In The Return of The King, why does Gandalf take Pippin with him when he goes to Minas Tirith?

Or, in a more exact way, why does Sauron think Pippin has the One Ring?

  • 6
    “Or in more exact way” — I think you mean “And here’s another, separate question”. Apr 28, 2016 at 14:11
  • @PaulD.Waite actually the second one is the answer for the first one ,so it's not a separate question
    – Our
    Apr 28, 2016 at 14:15
  • 1
    I can understand the premise of the second question (“Sauron thinks Pippin has the One Ring”) being the answer to the first question. But if that’s true, then the first question doesn’t need to be asked alongside the second question. Apr 28, 2016 at 15:43
  • Yes it is correct but when I first asked the question ,there was the first question .Then I edited but didn't the first one so that there won't be confusion.
    – Our
    Apr 28, 2016 at 16:06
  • 3
    I don’t think you’ve quite managed to avoid confusion. Apr 28, 2016 at 16:30

3 Answers 3


You partially answer your first question with your second. Sauron, probably through Saruman, guesses a hobbit has his Ring. And as Pippin is the only hobbit he sees through the Palantir, he probably thinks he is the ring bearer. Gandalf also wanted to protect Pippin from himself by separating him from the Palantir. Going cold turkey.

  • but still assuming the first hobbit he saw is the ring bearer is kind a silly assumption.
    – Our
    Apr 28, 2016 at 14:21
  • By the way , when pippin looked into the palantir , did Sauron knew that Saruman had been dead ?
    – Our
    Apr 28, 2016 at 14:22
  • 5
    @Leth but he was using the Palantir at Orthanc, which is in Sarumans posession and he guesses that Saruman tries to get the Ring for himself and thus captured the ring bearer. Regarding 2nd comment: in the books he isn't dead
    – Thomas
    Apr 28, 2016 at 14:23
  • 4
    @Leth Not just the first hobbit, but a hobbit at Isengard when it is reasonable to assume that Saruman still has possession of the Stone. This is explicitly addressed in the book: "The Enemy, it is clear, thought that the Stone was in Orthanc -- why should he not? And that therefore the hobbit was captive there, driven to look in the glass for his torment by Saruman." (III 200). Pippin also reports Sauron's exact "words": "Tell Saruman that this dainty is not for him. I will send for it at once."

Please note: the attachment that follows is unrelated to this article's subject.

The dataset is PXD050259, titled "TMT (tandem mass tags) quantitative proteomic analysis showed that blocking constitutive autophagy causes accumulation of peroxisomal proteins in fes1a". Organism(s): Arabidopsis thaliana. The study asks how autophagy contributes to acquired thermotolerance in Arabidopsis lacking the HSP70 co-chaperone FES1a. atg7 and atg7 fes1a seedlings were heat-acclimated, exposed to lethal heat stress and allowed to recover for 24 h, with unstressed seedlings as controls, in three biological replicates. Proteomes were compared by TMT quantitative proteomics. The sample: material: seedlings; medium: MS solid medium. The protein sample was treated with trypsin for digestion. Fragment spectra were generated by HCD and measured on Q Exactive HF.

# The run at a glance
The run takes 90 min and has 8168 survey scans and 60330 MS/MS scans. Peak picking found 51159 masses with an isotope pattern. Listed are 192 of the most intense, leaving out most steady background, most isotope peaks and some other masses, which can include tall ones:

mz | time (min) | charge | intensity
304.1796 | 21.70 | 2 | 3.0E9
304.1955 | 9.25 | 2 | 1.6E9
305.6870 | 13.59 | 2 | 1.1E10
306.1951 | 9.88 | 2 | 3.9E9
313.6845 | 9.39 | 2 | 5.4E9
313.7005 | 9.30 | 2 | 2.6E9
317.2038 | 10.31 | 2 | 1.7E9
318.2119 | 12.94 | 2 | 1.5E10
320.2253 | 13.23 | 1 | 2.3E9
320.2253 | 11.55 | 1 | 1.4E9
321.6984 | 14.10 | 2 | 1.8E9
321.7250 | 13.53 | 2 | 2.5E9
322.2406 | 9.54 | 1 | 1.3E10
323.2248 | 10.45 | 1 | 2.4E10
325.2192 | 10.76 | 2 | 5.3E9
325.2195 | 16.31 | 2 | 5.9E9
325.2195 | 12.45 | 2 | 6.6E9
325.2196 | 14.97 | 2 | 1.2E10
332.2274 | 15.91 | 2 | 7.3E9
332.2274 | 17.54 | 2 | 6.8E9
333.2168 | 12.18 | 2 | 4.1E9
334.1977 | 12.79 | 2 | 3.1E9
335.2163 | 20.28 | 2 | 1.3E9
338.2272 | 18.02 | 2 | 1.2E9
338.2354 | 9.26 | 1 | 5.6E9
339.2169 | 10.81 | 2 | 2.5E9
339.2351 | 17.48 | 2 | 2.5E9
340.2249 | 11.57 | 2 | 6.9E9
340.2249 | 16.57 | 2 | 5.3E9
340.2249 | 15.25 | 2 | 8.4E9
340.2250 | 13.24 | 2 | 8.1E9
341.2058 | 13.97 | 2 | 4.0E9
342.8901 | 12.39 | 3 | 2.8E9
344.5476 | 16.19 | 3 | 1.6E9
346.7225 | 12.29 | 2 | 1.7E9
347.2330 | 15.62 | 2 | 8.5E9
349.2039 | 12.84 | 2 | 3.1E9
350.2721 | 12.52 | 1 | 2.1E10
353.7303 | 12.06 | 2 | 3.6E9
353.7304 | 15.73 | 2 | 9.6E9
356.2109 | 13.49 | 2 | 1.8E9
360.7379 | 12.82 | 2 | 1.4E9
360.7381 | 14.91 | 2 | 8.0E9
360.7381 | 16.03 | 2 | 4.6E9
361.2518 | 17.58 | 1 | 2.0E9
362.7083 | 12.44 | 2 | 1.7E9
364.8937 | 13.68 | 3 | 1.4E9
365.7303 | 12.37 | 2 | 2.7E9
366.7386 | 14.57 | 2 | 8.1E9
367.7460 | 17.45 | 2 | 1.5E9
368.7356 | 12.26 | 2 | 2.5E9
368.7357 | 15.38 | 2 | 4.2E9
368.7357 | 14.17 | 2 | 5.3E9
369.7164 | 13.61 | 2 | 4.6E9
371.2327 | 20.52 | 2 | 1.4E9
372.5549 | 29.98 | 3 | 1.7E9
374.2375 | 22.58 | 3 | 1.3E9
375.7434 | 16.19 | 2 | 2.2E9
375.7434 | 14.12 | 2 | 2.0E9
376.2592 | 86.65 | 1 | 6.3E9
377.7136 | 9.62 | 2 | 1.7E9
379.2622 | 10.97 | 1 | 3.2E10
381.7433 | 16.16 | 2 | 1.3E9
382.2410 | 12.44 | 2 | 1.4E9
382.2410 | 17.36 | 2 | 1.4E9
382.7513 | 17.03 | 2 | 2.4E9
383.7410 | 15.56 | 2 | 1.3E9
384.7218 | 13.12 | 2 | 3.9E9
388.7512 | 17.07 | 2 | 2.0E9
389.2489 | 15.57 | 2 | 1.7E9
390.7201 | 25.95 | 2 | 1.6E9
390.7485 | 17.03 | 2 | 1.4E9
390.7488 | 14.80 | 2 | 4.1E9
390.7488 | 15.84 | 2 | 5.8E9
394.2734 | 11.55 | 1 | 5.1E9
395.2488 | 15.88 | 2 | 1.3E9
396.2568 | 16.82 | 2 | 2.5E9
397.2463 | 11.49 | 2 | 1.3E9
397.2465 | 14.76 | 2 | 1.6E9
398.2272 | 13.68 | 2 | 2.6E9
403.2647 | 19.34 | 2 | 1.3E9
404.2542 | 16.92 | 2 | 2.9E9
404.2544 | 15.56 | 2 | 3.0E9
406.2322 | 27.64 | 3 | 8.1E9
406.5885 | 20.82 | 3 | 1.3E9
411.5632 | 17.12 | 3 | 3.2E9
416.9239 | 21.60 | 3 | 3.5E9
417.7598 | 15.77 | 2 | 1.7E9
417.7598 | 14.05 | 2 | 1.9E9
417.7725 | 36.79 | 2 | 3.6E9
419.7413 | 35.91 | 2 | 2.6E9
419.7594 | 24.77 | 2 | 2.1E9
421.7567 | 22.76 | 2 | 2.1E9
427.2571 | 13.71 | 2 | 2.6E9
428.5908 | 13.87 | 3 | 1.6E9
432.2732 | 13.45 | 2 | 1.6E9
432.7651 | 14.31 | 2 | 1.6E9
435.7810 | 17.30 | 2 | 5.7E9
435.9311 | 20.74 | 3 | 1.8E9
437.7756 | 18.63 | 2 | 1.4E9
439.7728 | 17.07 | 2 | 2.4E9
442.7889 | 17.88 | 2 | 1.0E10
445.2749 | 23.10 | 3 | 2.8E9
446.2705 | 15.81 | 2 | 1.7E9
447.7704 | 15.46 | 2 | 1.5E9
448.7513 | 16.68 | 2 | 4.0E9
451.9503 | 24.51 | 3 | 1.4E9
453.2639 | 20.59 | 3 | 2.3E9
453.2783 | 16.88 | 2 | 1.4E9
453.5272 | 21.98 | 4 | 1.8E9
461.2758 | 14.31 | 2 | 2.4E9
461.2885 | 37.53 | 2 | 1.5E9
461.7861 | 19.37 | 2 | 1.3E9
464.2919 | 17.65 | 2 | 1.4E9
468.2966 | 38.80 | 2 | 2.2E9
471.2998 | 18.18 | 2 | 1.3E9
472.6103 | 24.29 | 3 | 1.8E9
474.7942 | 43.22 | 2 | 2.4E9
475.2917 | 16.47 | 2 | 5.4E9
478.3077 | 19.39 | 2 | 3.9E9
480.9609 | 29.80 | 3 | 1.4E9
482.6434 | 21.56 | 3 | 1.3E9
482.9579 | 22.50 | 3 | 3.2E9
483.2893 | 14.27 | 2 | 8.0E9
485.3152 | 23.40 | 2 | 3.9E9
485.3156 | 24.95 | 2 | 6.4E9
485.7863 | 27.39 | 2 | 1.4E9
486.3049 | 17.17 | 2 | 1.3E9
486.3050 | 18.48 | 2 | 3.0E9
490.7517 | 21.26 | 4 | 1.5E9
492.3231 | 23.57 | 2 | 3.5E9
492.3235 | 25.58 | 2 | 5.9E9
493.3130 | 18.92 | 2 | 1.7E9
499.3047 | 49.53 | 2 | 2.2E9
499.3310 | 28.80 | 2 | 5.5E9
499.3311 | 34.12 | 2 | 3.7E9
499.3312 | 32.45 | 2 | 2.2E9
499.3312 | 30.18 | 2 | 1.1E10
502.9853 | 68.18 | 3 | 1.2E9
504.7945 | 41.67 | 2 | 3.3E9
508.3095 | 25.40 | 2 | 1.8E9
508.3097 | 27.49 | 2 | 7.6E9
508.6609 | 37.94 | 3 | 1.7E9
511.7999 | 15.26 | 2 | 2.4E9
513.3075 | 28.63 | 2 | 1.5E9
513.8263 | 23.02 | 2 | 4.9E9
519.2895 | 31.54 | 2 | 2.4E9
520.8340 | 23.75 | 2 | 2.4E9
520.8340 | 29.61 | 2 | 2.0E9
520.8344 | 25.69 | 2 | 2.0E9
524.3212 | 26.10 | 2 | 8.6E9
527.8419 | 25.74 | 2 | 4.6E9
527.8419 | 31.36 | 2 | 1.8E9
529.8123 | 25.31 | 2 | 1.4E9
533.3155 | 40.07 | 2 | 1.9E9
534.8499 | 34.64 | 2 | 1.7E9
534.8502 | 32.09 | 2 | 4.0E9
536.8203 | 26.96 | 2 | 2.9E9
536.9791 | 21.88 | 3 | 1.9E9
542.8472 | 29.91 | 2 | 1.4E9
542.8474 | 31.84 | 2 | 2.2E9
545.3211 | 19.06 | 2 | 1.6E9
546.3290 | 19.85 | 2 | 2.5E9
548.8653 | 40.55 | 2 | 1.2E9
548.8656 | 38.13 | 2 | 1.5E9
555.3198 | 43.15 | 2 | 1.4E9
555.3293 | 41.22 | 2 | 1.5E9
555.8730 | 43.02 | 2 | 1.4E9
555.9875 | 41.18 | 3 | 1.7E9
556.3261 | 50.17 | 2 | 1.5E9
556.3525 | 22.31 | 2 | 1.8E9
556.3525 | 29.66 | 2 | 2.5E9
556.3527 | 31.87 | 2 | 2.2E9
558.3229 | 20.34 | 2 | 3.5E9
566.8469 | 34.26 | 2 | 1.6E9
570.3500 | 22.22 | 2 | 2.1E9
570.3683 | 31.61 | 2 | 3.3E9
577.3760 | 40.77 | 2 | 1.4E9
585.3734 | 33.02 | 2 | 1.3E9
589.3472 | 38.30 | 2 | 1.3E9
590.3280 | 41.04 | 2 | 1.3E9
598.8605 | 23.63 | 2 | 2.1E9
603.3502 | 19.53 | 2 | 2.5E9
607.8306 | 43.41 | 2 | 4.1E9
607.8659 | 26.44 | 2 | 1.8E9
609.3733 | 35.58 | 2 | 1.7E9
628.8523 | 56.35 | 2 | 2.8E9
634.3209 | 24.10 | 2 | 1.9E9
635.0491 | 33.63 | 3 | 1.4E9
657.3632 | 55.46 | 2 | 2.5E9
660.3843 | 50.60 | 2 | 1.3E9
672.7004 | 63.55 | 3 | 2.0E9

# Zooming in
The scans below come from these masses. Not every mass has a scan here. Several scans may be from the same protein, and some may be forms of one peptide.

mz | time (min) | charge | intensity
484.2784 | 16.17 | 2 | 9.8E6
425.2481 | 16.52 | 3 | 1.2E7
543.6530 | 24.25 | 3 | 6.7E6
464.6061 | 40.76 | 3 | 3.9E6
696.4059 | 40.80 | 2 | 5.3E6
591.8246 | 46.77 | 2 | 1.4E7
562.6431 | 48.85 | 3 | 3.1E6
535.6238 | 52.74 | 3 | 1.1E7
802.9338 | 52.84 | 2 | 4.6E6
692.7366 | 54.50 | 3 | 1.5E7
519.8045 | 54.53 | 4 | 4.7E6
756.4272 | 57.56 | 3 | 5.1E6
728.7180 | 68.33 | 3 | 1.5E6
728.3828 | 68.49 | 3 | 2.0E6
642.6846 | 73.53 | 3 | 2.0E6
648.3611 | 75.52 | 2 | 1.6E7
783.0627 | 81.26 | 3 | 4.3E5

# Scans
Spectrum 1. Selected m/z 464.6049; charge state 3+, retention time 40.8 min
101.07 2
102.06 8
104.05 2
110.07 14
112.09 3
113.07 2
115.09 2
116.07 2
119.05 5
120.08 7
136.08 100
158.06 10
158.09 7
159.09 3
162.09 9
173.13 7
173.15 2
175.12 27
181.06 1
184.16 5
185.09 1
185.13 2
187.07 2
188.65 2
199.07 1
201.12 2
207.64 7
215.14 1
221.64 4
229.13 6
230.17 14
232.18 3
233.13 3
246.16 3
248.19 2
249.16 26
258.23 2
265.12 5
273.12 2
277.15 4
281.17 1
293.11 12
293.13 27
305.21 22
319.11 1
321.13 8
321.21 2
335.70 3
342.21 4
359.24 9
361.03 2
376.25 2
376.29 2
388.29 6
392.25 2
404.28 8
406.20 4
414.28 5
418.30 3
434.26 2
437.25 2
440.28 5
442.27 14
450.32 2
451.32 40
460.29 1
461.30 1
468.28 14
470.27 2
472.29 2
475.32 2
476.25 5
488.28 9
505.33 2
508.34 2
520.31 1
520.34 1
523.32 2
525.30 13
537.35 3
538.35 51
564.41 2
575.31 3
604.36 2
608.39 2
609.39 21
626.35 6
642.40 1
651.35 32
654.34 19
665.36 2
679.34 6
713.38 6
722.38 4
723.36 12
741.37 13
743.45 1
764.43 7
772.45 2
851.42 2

– chepner
    Apr 28, 2016 at 14:32
  • 5
    @Leth : Well, given the limited amount of palantiri, it would make sense to assume you need to be rather powerfull to actually have access to one. If you know a hobbit has the One Ring, and all of a sudden you see a hobbit in one of the palantiri, the 'silly assumption' you call it, could just as well be a fairly reasonable 'connect-the-dots' deduction. Apr 28, 2016 at 15:57

Pippin looked into the Orthanc-stone, a palantir. In that palantir ('a seeing stone', as Gandalf called it in the movie version), he saw Sauron (and Sauron saw him). Sauron must have assumed the hobbit he saw, would also be the one holding the One Ring.

If that (not quite unlikely!) assumption was made, Gandalf may have prefered to keep Pippin well within his sights to keep him safe.


To keep him out of mischief

Pippin asks this very question to Gandalf while in Minas Tirith, and Gandalf answers that it is to keep him out of mischief.

Pippin looked ruefully at the small loaf and (he thought) very inadequate pat of butter which was set out for him, beside a cup of thin milk. ‘Why did you bring me here?’ he said.

‘You know quite well,’ said Gandalf. ‘To keep you out of mischief; and if you do not like being here, you can remember that you brought it on yourself.’ Pippin said no more.
The Lord of the Rings - Book V Chapter 4 - "The Siege of Gondor"

Gandalf's remark that Pippin "brought it on himself" is a reference to him looking into the Palantír, which happened right before they set out. The initial reason that Gandalf separated Pippin was to prevent him from being able to steal the Palantír again.

'I think all will be well now,' answered Gandalf. 'He was not held long, and hobbits have an amazing power of recovery. The memory, or the horror of it, will probably fade quickly. Too quickly, perhaps. Will you, Aragorn, take the Orthanc-stone and guard it? It is a dangerous charge.' ... 'But at the least keep this thing secret. You, and all others that stand here! The hobbit, Peregrin, above all should not know where it is bestowed. The evil fit may come on him again. For alas! he has handled it and looked in it, as should never have happened. He ought never to have touched it in Isengard, and there I should have been quicker. But my mind was bent on Saruman, and I did not at once guess the nature of the Stone. Then I was weary, and as I lay pondering it, sleep overcame me. Now I know!'
The Lord of the Rings - Book III Chapter 10 - "The Voice of Saruman"

Your Answer

By clicking “Post Your Answer”, you agree to our terms of service and acknowledge you have read our privacy policy.

Not the answer you're looking for? Browse other questions tagged or ask your own question.